Crickets.

What about if your doctors and nurses actually read and not only read but actually LISTEN and RESPECT your notes?

Crickets again?

Dang.

Which makes me trust crickets even less if they’re going to speak up at a moment like that but I digress.

Clearly what I’m trying to say here is that very few of us, if any, can truly say that we can document the crap out of clinical swallowing evaluations, VFSSs, and FEES like champions based on grad school education alone! It’s not just new grads, either. There are a boatload of SLPs who complete swallow evaluations and aren’t aware of the importance of documenting things like neutrophil percentage, absolute neutrophil count, body mass index (BMI), arterial blood gas (ABG), or international normalized ratio (INR). Or maybe the flow of documenting cranial nerve exams is still super turbulent and all over the place, leaving you to think things like Shoot, did I document anything about the hypoglossal nerve? Does it matter?

Yes, yes it does.

Well, during the clinical writing course, we actually got to ask over 300 med SLPs about their clinical writing skills. Instead of crickets, we heard a bunch of people speak up about their lack of confidence or the feeling that their writing skills were just flat out terrible.

This eight-hour information-packed course allowed attendees to finally dig into the whole picture of dysphagia evaluations and documentation. Kelsey broke down the puzzle pieces SLPs need to collect when we evaluate a new patient for dysphagia and how to document it all. This includes things like the chart review, dysphagia risk factors vs aspiration pneumonia risk factors, labs, medications, patient/caregiver interview, cranial nerve exam, and everything about the swallow assessment itself while relating it back to the whole clinical picture. As the dysphagia detectives that we are, simply watching someone eat and writing about what we saw will miss the mark, and it certainly won’t gain the trust or respect of our patients and colleagues.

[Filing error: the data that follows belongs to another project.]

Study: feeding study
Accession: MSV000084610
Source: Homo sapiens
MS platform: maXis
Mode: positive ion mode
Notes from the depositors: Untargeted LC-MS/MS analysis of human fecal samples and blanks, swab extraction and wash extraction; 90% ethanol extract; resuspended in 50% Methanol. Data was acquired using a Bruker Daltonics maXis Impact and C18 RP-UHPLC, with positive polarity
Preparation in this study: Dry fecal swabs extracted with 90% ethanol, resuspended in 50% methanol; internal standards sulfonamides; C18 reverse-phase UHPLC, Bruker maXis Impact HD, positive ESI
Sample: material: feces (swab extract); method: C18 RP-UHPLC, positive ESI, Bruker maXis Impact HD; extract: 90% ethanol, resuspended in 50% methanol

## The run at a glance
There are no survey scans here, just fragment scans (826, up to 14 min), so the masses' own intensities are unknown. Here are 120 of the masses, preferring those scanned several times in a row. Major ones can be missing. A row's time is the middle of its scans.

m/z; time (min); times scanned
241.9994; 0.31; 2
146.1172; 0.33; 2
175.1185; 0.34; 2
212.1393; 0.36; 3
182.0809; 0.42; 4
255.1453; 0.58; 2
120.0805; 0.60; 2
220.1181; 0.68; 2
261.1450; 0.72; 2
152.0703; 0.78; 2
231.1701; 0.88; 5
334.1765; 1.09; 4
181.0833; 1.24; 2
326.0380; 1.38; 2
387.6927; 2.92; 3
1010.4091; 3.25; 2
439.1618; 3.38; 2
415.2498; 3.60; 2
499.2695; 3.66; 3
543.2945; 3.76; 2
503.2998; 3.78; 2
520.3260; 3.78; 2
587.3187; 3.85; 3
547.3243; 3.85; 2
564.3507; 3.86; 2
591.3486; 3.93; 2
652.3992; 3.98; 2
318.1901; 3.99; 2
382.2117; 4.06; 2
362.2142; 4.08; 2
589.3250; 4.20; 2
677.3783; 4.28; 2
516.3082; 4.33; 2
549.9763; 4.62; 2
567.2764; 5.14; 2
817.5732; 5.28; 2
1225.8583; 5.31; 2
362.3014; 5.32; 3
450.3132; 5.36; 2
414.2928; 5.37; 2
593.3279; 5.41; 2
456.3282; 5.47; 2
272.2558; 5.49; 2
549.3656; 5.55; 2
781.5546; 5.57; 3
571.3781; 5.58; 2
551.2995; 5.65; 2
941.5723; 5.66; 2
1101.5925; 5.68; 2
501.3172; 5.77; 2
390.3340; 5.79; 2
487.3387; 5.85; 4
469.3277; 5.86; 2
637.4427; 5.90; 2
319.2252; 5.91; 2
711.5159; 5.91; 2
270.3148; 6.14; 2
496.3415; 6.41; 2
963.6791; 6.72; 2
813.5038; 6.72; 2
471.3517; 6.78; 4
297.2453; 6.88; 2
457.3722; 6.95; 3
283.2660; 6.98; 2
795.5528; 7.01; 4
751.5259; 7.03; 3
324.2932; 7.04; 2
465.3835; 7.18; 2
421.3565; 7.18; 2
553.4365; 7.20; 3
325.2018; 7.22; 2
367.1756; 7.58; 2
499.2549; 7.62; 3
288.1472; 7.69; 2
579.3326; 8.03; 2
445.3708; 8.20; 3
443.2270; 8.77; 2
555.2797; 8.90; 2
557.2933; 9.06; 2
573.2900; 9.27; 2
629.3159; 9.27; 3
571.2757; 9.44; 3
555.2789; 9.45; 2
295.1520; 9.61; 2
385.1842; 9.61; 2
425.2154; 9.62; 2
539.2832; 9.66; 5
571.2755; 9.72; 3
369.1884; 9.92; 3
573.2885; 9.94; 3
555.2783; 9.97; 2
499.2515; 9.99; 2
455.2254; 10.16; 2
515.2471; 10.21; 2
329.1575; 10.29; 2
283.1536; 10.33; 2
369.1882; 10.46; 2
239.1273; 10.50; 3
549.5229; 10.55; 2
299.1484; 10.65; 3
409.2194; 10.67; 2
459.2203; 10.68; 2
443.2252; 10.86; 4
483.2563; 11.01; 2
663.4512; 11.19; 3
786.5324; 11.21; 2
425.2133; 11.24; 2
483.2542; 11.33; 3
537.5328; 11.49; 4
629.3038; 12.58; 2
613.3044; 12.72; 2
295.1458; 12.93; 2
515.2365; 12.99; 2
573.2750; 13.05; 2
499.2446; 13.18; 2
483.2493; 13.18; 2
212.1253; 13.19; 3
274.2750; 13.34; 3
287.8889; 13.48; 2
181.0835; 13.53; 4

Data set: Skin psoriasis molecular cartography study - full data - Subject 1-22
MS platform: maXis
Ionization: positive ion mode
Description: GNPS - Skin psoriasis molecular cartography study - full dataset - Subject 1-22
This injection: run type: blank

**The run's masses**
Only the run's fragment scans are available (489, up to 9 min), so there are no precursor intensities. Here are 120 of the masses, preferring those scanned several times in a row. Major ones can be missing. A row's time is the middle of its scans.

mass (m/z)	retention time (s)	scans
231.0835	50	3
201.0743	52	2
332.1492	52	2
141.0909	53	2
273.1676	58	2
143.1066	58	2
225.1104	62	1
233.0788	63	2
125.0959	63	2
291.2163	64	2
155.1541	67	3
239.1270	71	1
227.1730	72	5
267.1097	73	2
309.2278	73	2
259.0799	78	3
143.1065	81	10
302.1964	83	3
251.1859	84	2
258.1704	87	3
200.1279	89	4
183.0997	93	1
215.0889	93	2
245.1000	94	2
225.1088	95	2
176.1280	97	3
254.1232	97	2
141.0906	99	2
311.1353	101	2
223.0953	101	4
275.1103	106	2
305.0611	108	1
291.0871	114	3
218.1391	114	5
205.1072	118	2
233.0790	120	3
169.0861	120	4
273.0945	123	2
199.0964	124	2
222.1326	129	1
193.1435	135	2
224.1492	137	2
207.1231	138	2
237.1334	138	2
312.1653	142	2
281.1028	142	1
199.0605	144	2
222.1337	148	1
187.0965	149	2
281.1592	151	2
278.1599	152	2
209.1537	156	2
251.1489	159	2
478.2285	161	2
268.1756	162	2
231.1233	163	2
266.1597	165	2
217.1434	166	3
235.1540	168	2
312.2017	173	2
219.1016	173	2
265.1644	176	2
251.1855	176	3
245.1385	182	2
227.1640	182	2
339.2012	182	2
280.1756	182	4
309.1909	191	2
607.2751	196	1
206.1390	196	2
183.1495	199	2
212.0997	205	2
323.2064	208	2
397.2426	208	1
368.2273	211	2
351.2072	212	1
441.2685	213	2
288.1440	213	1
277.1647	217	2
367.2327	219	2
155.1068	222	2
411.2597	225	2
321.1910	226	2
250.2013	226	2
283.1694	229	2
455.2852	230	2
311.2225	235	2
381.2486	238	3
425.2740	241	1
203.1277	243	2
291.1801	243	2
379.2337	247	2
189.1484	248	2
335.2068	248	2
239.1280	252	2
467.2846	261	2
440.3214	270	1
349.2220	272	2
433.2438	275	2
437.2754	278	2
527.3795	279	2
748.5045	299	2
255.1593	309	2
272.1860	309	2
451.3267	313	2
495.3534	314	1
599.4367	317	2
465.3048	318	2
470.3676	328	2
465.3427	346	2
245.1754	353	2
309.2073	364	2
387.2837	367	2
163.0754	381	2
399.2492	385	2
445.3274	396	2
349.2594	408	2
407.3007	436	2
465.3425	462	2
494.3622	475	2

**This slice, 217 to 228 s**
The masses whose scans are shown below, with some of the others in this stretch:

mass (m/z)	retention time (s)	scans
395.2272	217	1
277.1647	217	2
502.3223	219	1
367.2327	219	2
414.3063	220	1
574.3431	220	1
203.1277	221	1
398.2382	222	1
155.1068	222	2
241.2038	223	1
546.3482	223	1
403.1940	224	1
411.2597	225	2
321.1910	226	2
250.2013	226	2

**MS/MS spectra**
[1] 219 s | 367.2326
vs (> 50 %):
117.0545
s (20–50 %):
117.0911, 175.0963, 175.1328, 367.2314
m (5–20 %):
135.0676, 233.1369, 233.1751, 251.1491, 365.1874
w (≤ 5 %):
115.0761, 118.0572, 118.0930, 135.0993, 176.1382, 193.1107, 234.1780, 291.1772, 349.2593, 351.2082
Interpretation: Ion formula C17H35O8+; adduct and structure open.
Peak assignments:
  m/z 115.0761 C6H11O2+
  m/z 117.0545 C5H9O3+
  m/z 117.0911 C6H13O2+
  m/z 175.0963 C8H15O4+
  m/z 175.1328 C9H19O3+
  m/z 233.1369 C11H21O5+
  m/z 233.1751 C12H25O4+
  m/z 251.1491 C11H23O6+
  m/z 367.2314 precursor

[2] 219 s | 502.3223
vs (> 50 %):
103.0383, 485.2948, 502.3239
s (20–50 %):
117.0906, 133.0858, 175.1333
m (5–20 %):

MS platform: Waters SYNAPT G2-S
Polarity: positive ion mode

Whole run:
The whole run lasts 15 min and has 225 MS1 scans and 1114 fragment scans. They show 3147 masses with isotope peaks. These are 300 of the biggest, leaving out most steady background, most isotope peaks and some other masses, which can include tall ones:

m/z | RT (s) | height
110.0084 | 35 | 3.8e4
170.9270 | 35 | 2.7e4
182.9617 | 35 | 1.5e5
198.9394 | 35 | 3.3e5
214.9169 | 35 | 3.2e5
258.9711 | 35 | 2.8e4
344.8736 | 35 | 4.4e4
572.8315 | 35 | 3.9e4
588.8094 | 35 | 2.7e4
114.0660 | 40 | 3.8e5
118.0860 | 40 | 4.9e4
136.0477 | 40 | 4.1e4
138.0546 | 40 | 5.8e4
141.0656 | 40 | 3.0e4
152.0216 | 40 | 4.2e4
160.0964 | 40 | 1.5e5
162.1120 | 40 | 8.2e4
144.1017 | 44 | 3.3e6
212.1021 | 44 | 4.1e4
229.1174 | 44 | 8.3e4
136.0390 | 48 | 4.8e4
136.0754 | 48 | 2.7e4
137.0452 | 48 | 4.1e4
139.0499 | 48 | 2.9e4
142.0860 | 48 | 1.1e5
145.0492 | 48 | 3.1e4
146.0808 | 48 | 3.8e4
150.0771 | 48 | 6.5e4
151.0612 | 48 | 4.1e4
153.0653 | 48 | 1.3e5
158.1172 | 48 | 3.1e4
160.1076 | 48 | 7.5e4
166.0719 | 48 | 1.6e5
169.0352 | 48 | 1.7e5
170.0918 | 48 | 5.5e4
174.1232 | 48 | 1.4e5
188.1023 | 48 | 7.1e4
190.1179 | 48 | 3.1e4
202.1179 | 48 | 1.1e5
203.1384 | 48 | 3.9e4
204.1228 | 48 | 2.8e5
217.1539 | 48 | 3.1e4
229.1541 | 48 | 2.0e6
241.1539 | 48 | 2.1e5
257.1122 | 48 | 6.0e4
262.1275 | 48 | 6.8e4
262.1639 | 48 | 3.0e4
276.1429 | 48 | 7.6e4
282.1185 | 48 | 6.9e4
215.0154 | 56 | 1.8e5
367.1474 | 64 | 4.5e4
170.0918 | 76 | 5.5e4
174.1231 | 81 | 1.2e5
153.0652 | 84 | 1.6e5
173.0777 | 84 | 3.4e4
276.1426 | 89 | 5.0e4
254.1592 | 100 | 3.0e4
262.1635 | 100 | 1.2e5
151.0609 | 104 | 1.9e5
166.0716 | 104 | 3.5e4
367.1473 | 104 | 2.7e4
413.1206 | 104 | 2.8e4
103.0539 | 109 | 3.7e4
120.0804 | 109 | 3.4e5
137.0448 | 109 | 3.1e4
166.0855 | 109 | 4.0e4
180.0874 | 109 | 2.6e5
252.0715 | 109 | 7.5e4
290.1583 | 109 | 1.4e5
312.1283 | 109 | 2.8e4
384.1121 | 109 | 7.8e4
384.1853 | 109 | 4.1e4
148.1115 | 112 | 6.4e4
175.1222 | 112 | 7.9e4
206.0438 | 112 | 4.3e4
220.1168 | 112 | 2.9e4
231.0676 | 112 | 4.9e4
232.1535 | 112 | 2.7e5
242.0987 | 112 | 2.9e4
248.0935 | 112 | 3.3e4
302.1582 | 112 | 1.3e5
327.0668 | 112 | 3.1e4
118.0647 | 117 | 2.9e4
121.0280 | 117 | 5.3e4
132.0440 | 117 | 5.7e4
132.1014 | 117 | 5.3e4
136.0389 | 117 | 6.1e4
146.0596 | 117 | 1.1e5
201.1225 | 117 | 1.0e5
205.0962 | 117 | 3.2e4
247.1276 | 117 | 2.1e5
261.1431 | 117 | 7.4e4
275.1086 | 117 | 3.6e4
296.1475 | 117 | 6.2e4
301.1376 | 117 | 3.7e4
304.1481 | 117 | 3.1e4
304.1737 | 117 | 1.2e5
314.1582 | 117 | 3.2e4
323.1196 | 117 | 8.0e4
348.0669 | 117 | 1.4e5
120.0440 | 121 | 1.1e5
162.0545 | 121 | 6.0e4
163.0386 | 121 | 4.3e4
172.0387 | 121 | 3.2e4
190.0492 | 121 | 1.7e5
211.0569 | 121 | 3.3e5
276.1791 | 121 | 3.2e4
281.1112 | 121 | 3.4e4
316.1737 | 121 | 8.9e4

Skills were discussed in three phases (no, not oral, pharyngeal, and esophageal- although this was discussed):

Report writing for:

  1. Clinical Swallow Evaluations
  2. VFSS
  3. FEES

For Clinical Swallow Evaluations, Kelsey reviewed:
-What to look for in physician notes
-Documenting predisposing dysphagia risk factors and signs possible chronic dysphagia
-Precipitating dysphagia risk factors (ie acute medical conditions that could lead to dysphagia)
-Risk factors for aspiration pneumonia
-Radiography
-Labs
-Medications
-General observations
-Patient/caregiver interview
-Cranial nerve exam
-Laryngeal function exam
-PO trials

For VFSS and FEES, we reviewed:
-Projections and anatomy
-PO trials
-Swallow phases and the 17 physiologic components of the swallow
-Outcome measurement and rating scales

And how to put it alllll together in documentation.

Once the puzzle pieces were splayed out on our computer monitors, we practiced putting everything together in a writing workshop for each category, which included three case studies each (i.e. nine case studies total)

Three clinical writing topics.

Three writing workshops.

Three case studies each.

All dedicated to improving clinical documentation skills on so much more than just three phases of the swallow.

Over 300 brains were full and the confidence levels were boosted by the end of this course. What I love about that is that it means thousands of patients will now benefit from improved therapy because of solid, detailed, relevant clinical documentation skills.

If you would like to buffer your clinical writing game, or learn more about what exactly you should be including in your notes, we will be hosting this course again Saturday, November 7.

Not only do you get to attend an all day LIVE and INTERACTIVE course for 0.8 ASHA CEUs, but we also give you 150, yes that’s 150 sample reports. 100 clinical swallow reports, and 25 each of VFSS and FEES sample reports. Not sure how to document a specific case or condition? There’s most definitely a sample for that. And for all of our extremely organized type A friends? We have it all in searchable database for you to pull up on the fly. These reports alone are so incredibly helpful.

We hope you’ll join us for the next course! You can register here.

References:

Department of Health. (2013, March 21).  The Information Governance Review: To Share or Not to Share. National Information Governance Board. Retrieved at https://assets.publishing.service.gov.uk/government/uploads/system/uploads/attachment_data/file/192572/2900774_InfoGovernance_accv2.pdf